“I fell in love with the archway,” says interior designer Mimi Walsh explaining why she chose the second-floor kitchenette to design for the 2016 Junior League of Boston’s 45th Anniversary Show House. The 6-by-13-foot space in the circa 1848–1854 Nathaniel Allen House, a Greek Revival building owned by the Newton Cultural Alliance in Newton, Massachusetts, was just beyond said archway with a window that overlooked the property’s driveway and barn. Walsh would leave the 7-foot-wide opening untouched, but the kitchenette was a different story.
“It had an old linoleum floor and the cabinets were very old and grimy with old appliances,” says show house cochair Pam Berutti of the space, which had been made into a kitchen when the house was converted into multiple units long after Allen had used it as the home of the earliest co-educational school in the country as well as a stop on the Underground Railroad.
The room was gutted, giving Walsh, whose firm Mimi Walsh Interiors is in Duxbury, Massachusetts, a blank slate. “It was this tiny space,” she says, but her goal was to add visual layers and lots of details to create a lasting impression. “I love weird and interesting; things out of the ordinary,” says Walsh, but, she adds, “this being my first show house, I really wanted it to appeal to everyone.”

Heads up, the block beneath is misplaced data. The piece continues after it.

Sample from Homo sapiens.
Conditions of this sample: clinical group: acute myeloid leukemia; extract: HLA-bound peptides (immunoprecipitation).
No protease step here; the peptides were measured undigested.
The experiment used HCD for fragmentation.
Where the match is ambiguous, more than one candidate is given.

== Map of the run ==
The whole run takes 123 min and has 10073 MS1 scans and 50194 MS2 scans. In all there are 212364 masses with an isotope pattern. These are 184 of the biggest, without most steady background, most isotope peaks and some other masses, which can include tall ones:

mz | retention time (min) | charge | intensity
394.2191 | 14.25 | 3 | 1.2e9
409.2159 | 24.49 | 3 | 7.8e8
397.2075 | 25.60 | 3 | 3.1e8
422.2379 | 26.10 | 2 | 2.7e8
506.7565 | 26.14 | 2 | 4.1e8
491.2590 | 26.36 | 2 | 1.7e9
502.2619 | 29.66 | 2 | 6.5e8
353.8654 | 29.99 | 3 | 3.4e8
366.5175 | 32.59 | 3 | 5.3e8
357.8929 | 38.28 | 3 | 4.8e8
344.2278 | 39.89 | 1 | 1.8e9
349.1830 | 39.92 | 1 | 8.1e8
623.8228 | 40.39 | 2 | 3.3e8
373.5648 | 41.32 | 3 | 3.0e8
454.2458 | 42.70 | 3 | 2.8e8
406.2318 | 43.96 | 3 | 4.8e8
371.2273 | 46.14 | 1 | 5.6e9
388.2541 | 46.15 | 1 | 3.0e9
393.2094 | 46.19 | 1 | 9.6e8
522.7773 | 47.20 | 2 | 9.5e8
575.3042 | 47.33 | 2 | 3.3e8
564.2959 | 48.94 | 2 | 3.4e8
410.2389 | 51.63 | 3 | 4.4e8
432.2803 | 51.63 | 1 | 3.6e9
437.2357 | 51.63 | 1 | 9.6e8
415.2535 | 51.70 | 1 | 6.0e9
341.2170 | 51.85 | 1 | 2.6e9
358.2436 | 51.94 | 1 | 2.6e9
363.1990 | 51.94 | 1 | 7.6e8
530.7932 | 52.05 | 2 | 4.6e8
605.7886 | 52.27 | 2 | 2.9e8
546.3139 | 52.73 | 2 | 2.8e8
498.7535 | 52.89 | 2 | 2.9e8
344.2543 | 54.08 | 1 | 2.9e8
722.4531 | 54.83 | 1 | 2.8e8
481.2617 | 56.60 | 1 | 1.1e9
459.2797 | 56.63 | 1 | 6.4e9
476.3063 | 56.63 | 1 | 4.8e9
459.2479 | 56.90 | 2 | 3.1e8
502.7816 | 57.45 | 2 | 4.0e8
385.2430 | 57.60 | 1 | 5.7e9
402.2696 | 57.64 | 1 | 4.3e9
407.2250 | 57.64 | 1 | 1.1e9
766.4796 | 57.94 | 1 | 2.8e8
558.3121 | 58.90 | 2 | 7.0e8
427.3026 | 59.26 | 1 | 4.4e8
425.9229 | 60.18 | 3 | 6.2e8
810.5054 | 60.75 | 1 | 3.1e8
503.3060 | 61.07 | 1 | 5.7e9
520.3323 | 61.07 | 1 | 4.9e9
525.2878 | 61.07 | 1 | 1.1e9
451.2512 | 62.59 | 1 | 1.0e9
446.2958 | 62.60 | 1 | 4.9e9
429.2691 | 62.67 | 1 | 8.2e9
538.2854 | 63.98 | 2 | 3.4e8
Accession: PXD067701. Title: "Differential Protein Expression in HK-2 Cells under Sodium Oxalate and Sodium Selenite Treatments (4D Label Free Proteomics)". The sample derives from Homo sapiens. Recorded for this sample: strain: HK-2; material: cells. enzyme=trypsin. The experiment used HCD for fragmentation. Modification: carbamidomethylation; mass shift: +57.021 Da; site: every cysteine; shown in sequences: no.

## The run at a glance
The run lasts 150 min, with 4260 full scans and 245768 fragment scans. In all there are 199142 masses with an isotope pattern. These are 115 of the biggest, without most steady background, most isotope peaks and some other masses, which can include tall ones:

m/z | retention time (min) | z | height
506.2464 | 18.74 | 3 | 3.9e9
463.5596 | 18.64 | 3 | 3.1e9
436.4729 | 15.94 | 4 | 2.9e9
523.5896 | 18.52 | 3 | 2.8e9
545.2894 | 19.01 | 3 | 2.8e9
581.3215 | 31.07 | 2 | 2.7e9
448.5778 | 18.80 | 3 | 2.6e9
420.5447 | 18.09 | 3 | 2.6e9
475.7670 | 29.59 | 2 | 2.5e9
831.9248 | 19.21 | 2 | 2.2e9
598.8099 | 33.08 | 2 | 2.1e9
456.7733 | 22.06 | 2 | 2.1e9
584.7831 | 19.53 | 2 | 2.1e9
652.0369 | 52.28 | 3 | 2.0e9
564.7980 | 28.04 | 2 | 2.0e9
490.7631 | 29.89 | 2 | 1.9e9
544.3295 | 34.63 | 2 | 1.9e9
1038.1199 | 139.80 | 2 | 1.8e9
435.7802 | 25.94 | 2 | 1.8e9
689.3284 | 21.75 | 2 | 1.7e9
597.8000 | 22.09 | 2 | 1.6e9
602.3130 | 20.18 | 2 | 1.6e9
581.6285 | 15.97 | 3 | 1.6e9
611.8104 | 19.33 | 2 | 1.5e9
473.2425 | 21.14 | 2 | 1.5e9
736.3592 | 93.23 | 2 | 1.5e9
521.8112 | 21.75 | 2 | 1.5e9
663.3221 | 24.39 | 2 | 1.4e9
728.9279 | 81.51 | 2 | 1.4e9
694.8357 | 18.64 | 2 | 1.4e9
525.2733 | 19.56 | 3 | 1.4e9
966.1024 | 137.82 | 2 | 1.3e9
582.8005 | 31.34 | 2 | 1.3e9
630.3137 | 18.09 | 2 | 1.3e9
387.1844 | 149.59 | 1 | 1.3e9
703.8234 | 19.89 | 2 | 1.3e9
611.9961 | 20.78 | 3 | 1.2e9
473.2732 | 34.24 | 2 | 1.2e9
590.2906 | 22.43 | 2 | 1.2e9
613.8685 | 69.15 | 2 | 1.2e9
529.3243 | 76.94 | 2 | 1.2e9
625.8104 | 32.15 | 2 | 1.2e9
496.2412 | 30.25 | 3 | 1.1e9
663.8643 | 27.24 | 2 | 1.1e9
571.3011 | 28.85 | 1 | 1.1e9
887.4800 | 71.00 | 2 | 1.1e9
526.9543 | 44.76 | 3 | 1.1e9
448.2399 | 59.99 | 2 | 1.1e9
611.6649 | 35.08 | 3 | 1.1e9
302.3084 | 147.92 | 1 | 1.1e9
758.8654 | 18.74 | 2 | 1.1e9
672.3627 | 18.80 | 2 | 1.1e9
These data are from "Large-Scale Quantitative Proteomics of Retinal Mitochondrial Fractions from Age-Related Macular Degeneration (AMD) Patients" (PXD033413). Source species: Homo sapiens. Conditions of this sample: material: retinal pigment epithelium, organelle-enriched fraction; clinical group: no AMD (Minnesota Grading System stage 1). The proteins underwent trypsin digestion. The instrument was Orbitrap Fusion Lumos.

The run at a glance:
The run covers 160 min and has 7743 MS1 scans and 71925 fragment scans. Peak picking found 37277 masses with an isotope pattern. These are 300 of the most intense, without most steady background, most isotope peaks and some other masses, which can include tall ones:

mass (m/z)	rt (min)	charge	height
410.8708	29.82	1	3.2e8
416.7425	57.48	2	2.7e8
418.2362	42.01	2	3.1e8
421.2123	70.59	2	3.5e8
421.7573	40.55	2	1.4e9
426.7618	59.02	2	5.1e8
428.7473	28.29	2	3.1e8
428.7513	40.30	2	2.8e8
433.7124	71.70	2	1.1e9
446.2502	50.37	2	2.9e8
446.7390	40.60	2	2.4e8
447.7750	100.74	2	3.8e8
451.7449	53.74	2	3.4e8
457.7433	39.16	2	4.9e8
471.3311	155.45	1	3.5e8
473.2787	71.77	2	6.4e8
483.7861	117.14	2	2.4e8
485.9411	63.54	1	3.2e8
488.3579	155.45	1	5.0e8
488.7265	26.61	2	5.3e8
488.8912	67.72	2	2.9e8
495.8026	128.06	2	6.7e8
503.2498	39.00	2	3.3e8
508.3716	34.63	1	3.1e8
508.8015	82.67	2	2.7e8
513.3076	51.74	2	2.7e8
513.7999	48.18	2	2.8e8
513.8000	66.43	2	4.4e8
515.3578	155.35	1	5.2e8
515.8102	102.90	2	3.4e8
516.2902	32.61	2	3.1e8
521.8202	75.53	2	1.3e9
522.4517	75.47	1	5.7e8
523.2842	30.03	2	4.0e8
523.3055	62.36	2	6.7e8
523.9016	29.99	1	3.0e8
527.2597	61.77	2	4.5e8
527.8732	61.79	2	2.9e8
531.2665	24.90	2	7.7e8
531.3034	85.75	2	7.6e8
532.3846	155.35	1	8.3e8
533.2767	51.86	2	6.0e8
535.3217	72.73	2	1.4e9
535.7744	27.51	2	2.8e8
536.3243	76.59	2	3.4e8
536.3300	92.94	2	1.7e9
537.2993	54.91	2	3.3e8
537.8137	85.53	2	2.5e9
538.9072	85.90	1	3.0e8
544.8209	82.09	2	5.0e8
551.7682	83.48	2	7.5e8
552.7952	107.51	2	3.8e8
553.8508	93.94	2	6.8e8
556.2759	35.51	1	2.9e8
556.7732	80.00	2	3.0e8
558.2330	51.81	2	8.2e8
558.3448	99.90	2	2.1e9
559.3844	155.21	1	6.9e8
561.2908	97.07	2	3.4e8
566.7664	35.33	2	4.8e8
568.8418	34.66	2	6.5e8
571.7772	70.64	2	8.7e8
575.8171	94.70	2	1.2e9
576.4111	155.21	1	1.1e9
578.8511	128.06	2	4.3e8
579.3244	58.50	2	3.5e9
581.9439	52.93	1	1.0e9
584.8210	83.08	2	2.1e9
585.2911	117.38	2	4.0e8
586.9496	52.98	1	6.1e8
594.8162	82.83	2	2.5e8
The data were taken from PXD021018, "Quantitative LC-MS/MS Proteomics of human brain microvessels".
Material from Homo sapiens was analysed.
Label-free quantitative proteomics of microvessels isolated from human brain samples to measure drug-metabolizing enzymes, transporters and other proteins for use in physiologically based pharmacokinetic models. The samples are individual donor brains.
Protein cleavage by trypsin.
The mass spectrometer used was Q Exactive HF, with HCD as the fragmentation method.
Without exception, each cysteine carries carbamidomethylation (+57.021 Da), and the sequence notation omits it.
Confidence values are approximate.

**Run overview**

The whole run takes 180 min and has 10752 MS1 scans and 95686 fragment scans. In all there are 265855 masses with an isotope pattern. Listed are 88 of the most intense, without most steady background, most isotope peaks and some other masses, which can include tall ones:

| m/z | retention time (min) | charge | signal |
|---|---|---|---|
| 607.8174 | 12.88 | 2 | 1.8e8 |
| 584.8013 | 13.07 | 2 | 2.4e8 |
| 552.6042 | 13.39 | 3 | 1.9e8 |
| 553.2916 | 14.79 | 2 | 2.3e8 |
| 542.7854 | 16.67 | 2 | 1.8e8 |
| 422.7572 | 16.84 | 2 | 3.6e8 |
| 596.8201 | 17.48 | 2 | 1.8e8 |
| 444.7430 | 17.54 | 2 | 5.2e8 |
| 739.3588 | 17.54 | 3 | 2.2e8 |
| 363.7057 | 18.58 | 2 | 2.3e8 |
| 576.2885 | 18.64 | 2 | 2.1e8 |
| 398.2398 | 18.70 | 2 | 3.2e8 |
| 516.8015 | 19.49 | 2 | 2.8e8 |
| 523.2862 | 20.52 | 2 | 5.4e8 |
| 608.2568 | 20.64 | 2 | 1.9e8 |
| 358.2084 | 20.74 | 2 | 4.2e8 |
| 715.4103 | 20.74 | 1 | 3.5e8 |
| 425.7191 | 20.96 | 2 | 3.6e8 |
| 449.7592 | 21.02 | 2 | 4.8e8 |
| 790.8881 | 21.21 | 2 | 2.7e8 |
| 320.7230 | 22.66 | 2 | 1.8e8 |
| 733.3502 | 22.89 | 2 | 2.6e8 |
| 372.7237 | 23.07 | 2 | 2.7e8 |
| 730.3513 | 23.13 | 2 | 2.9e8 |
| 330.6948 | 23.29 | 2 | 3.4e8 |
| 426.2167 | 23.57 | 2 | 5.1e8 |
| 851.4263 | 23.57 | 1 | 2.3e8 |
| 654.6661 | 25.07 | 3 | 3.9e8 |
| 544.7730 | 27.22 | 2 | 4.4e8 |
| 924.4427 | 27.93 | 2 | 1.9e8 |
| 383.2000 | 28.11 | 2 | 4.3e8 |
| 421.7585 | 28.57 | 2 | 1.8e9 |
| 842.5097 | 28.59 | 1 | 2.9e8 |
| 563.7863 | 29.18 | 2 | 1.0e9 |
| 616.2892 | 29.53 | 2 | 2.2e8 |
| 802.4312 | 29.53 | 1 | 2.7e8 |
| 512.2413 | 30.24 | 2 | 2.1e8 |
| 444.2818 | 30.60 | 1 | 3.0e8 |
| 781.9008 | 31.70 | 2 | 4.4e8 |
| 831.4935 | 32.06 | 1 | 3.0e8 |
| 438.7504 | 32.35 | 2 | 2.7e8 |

At one end of the room, a banquette surrounds an old planter Walsh found and turned into a terrarium table with plants under glass. Brown-and-white Thieaut wallpaper above the banquette’s tall wainscoting coordinates with curtains, throw pillows, and porcelain floor tiles. “It’s kind of a lot going on,” says Walsh of the layered patterns, “but it seems to work.”
At the other end, where there is a small sink and an under counter refrigerator, zinc panels that Walsh distressed and patinaed with Annie Sloan dark wax are installed behind floating shelves filled with dishware and curiosities.
“People loved that space,” says Berutti about the kitchenette. “It was such a gem. Most people weren’t expecting to see a little kitchen there. Mimi did so much in that small space. Everything was spot on.”